The music in my home when I was growing up was an unusual blend of 70’s Korean pop ballads, Simon and Garfunkel, and The Who. Today when I come home from work I’m more likely to hear Gangnam Style, the Harlem Shake, or Macklemore coming from my kids’ iPods. Times may have changed, but music is still a large part of what makes a home, and that’s why Richard Carter’s story has meant so much to me.
Most of our work at the Foundation is aimed at bringing about large scale changes that address major inequities around the world. The foundation takes on huge challenges—eradicating polio overseas, ensuring that all children in the United States have a quality education, or in my case, reducing family homelessness in the Puget Sound region. The only way the foundation can have lasting and meaningful impact is by using our funds to trigger changes in the larger governmental systems that exist to solve these problems at scale. We necessarily focus our efforts on developing strong, catalytic partnerships with governments and direct service providers, and so all too frequently, our work can feel somewhat removed from the lives of the people we’re trying to serve.
Last October, we had the opportunity to interview four families recovering from homelessness in the Puget Sound region that had received services from the Washington Families Fund, a public-private partnership administered by Building Changes, a Foundation grantee.
The interviews – including one with Richard Carter, the young man who appears in this video – were conducted to prepare a four-minute film that kicked off a two-day family homelessness meeting at the Foundation that brought together federal, state and local leaders, housing and homelessness advocates, as well as the country’s leading homelessness researchers, to discuss the most effective ways to deliver housing and services for homeless families.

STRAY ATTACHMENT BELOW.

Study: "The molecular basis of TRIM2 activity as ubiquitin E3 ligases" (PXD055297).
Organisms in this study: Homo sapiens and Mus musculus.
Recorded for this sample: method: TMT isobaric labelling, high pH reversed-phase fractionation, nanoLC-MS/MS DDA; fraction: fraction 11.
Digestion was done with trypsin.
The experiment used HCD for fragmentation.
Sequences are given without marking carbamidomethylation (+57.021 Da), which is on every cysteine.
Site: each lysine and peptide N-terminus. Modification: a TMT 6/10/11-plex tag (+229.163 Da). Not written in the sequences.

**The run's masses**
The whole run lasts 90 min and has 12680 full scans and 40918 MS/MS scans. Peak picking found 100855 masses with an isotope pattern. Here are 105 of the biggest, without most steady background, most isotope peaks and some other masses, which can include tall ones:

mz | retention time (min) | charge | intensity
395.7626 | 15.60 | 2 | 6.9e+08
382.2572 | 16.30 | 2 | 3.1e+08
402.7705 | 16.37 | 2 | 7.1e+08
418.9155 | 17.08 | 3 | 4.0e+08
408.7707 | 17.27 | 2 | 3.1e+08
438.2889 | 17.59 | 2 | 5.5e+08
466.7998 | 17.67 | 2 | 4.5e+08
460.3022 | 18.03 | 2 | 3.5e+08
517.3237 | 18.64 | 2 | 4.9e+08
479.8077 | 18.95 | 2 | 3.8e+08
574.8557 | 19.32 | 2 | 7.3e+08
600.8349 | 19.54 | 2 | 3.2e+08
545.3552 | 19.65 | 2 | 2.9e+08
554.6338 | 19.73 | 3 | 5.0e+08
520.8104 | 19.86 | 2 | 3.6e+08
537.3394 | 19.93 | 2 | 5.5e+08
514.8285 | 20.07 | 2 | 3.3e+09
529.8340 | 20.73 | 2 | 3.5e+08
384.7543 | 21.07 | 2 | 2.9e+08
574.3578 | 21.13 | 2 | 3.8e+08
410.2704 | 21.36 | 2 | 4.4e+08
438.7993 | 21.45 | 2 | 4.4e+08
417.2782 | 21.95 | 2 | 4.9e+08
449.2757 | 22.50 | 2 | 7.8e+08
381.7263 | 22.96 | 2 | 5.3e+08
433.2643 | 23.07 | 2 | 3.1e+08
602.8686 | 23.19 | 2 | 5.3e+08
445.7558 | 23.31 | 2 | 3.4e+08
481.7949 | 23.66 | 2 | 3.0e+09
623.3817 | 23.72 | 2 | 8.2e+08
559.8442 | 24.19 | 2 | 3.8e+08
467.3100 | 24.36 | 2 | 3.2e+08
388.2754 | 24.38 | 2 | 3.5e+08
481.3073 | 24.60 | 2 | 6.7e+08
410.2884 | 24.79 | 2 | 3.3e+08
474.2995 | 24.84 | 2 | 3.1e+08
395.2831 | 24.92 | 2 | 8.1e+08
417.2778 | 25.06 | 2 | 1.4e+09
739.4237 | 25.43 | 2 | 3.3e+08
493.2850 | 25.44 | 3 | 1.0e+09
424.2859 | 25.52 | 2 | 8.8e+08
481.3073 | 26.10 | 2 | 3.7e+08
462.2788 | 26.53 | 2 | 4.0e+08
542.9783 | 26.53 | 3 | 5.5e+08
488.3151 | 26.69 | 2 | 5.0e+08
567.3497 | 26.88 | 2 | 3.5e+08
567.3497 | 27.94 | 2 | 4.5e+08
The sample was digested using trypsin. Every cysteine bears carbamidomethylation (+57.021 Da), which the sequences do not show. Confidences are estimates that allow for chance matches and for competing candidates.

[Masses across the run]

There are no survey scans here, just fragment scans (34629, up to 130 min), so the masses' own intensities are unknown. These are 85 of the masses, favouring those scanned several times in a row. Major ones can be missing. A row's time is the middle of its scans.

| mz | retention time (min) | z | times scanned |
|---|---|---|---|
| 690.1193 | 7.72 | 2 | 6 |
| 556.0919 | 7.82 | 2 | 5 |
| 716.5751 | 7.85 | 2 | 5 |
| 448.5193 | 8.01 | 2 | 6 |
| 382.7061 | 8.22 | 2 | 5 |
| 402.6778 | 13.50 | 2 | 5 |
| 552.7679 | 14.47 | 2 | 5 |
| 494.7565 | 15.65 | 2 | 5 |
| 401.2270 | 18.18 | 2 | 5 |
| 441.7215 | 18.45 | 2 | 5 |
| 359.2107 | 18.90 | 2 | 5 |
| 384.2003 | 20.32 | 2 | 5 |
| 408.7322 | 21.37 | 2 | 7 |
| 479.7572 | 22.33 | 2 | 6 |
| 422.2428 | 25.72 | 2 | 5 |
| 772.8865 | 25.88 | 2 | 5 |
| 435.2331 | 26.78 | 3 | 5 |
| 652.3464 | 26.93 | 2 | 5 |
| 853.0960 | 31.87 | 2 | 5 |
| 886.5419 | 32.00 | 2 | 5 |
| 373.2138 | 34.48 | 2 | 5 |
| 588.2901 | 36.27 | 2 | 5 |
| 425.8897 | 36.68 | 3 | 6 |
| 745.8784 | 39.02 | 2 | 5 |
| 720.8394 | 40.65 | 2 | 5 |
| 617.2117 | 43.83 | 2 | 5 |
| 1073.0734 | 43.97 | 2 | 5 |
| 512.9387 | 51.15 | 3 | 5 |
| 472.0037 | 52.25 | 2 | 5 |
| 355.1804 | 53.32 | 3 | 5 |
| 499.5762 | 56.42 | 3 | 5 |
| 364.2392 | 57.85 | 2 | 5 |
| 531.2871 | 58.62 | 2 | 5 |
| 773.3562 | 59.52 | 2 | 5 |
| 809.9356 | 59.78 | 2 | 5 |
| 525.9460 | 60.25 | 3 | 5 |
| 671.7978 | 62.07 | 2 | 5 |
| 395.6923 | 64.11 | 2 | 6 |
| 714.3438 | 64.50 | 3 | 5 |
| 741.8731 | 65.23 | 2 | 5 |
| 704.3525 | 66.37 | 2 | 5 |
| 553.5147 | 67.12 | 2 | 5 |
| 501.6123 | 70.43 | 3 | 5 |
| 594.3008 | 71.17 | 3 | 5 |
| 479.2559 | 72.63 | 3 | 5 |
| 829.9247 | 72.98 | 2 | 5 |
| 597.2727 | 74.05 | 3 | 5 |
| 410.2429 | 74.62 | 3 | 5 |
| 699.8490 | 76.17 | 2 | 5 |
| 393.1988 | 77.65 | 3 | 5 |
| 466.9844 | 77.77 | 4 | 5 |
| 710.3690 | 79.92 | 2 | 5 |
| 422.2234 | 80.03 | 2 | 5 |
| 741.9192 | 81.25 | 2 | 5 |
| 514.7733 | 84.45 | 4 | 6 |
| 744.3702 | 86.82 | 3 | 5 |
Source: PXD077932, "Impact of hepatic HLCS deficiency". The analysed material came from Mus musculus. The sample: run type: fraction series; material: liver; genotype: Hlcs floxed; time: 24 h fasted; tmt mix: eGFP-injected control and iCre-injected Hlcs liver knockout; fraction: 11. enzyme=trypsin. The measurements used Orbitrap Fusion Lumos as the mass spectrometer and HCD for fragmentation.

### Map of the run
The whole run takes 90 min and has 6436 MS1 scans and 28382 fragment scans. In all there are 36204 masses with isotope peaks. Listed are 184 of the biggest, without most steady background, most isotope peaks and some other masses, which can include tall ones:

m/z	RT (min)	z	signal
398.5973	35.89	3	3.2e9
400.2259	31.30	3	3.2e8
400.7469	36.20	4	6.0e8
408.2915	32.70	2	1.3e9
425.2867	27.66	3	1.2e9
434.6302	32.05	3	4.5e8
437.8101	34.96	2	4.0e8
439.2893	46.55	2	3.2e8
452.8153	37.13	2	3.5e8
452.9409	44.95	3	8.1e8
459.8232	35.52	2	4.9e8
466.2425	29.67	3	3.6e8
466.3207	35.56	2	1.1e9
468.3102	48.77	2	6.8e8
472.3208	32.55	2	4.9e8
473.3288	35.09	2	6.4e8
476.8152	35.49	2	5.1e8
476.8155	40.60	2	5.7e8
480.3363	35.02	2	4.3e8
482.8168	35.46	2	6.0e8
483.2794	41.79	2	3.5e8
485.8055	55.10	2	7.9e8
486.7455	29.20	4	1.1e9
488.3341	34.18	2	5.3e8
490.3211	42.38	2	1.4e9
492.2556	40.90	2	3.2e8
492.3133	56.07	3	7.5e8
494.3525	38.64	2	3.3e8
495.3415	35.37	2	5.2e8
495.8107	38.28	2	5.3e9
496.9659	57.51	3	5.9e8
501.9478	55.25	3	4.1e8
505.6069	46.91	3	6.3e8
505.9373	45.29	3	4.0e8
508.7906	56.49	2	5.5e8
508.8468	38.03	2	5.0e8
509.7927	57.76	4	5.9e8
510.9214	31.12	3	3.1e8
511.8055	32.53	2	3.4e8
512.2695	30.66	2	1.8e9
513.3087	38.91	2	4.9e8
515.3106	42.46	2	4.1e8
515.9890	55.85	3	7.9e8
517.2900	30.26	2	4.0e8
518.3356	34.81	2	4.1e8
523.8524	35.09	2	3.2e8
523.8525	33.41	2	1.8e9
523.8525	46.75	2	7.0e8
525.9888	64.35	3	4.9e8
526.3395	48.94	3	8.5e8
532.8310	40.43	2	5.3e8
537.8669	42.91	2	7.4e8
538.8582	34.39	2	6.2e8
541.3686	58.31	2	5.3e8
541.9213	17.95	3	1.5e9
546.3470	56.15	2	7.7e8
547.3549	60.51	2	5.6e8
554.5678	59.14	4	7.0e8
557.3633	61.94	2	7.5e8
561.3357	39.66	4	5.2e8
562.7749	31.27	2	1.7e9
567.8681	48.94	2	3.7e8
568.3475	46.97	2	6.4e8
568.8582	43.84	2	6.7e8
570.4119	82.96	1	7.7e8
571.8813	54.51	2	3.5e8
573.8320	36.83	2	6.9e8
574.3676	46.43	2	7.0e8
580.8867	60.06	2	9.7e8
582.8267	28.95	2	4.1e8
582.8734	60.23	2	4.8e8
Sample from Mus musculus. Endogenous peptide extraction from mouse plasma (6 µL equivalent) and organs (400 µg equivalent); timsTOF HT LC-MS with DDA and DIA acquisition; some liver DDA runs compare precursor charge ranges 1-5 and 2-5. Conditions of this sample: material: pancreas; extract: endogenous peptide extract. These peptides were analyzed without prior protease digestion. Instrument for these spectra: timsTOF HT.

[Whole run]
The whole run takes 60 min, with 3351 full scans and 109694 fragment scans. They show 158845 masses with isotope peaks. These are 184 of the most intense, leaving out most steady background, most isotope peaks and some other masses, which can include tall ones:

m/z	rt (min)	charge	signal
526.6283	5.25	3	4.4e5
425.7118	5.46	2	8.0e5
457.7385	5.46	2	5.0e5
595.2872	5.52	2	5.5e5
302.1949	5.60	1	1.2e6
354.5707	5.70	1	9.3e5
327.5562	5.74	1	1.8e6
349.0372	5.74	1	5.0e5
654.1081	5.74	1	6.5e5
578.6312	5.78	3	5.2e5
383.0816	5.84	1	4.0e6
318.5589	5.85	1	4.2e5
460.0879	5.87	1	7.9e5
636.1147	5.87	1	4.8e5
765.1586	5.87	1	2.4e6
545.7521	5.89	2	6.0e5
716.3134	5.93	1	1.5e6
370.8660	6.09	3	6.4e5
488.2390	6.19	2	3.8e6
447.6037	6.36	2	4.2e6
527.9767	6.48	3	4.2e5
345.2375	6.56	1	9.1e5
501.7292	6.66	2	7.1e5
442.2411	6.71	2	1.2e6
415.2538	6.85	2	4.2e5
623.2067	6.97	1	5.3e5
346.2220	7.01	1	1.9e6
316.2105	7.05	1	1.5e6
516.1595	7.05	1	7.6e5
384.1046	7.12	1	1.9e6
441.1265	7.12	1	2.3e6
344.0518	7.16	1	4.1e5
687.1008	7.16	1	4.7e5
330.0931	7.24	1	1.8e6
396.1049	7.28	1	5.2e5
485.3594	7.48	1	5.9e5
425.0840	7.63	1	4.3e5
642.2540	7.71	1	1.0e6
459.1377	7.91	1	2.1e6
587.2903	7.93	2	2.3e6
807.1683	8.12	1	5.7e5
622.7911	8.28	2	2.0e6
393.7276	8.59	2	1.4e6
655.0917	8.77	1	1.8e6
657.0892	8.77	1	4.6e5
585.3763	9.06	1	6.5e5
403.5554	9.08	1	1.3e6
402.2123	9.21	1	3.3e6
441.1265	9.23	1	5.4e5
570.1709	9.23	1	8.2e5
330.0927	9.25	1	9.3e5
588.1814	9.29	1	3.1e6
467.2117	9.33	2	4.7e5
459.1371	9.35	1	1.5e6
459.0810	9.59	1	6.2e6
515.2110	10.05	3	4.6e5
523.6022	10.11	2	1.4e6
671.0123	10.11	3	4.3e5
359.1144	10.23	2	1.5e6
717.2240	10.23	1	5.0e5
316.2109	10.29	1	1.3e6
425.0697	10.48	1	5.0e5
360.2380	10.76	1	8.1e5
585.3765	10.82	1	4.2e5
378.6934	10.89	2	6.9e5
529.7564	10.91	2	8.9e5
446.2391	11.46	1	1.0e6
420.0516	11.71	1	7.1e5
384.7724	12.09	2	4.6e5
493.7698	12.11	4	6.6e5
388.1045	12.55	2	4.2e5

As the Foundation’s film crew was wrapping its interview with Richard, Dave Gross, the sound man for the shoot, asked him about a small piano in the corner of Richard’s bedroom and asked him whether he played. The crew saw Richard smile and after some persuasion, as the crew scrambled to relight and reset their equipment, Richard performed the original composition that became the orchestrated score that graces the video. The crew was immediately struck by the poignancy of Richard’s performance and knew as they were rolling that they had captured a special moment that would anchor the heart of their production.
As the crew left Richard’s family’s apartment, Richard commented that noise restrictions in the complex unfortunately limited his ability to play his piano on a regular basis. Gross immediately realized that what Richard needed was a digital piano with headphones so that he could play without disturbing anyone.
As a member of the Board of Governors for the Pacific NW Chapter of The Recording Academy, the organization that puts on the GRAMMY Awards, Gross was able to contact MusiCares, the charitable arm of Recording Academy. MusiCares was so moved and inspired by Richard’s story that the organization agreed to donate a brand new digital piano that Richard would be able to play and record whenever he wanted. Within a few days, Gross, video producer David Wulzen, and the cinematographer of the video, Christopher Bell, were able to present Richard with his new keyboard.
The Foundation’s family homelessness strategy is an effort to improve the lives of tens of thousands of homeless families in King, Pierce and Snohomish Counties, and my work as a program officer here is therefore focused on partnering with governments to think about how use public and private resources more efficiently and effectively to provide housing and services for these families.
I think of my work as prose—I’m spending most of my days working through dense programs and funding policies and thinking about how these words and numbers might be better aligned to serve families I will never meet.
However, it’s the poetry of Richard’s music-- and the similar talents and passions of so many other homeless children and their mothers-- that remind me why our work of systems change really matters, and in the end, how our success will ultimately be measured.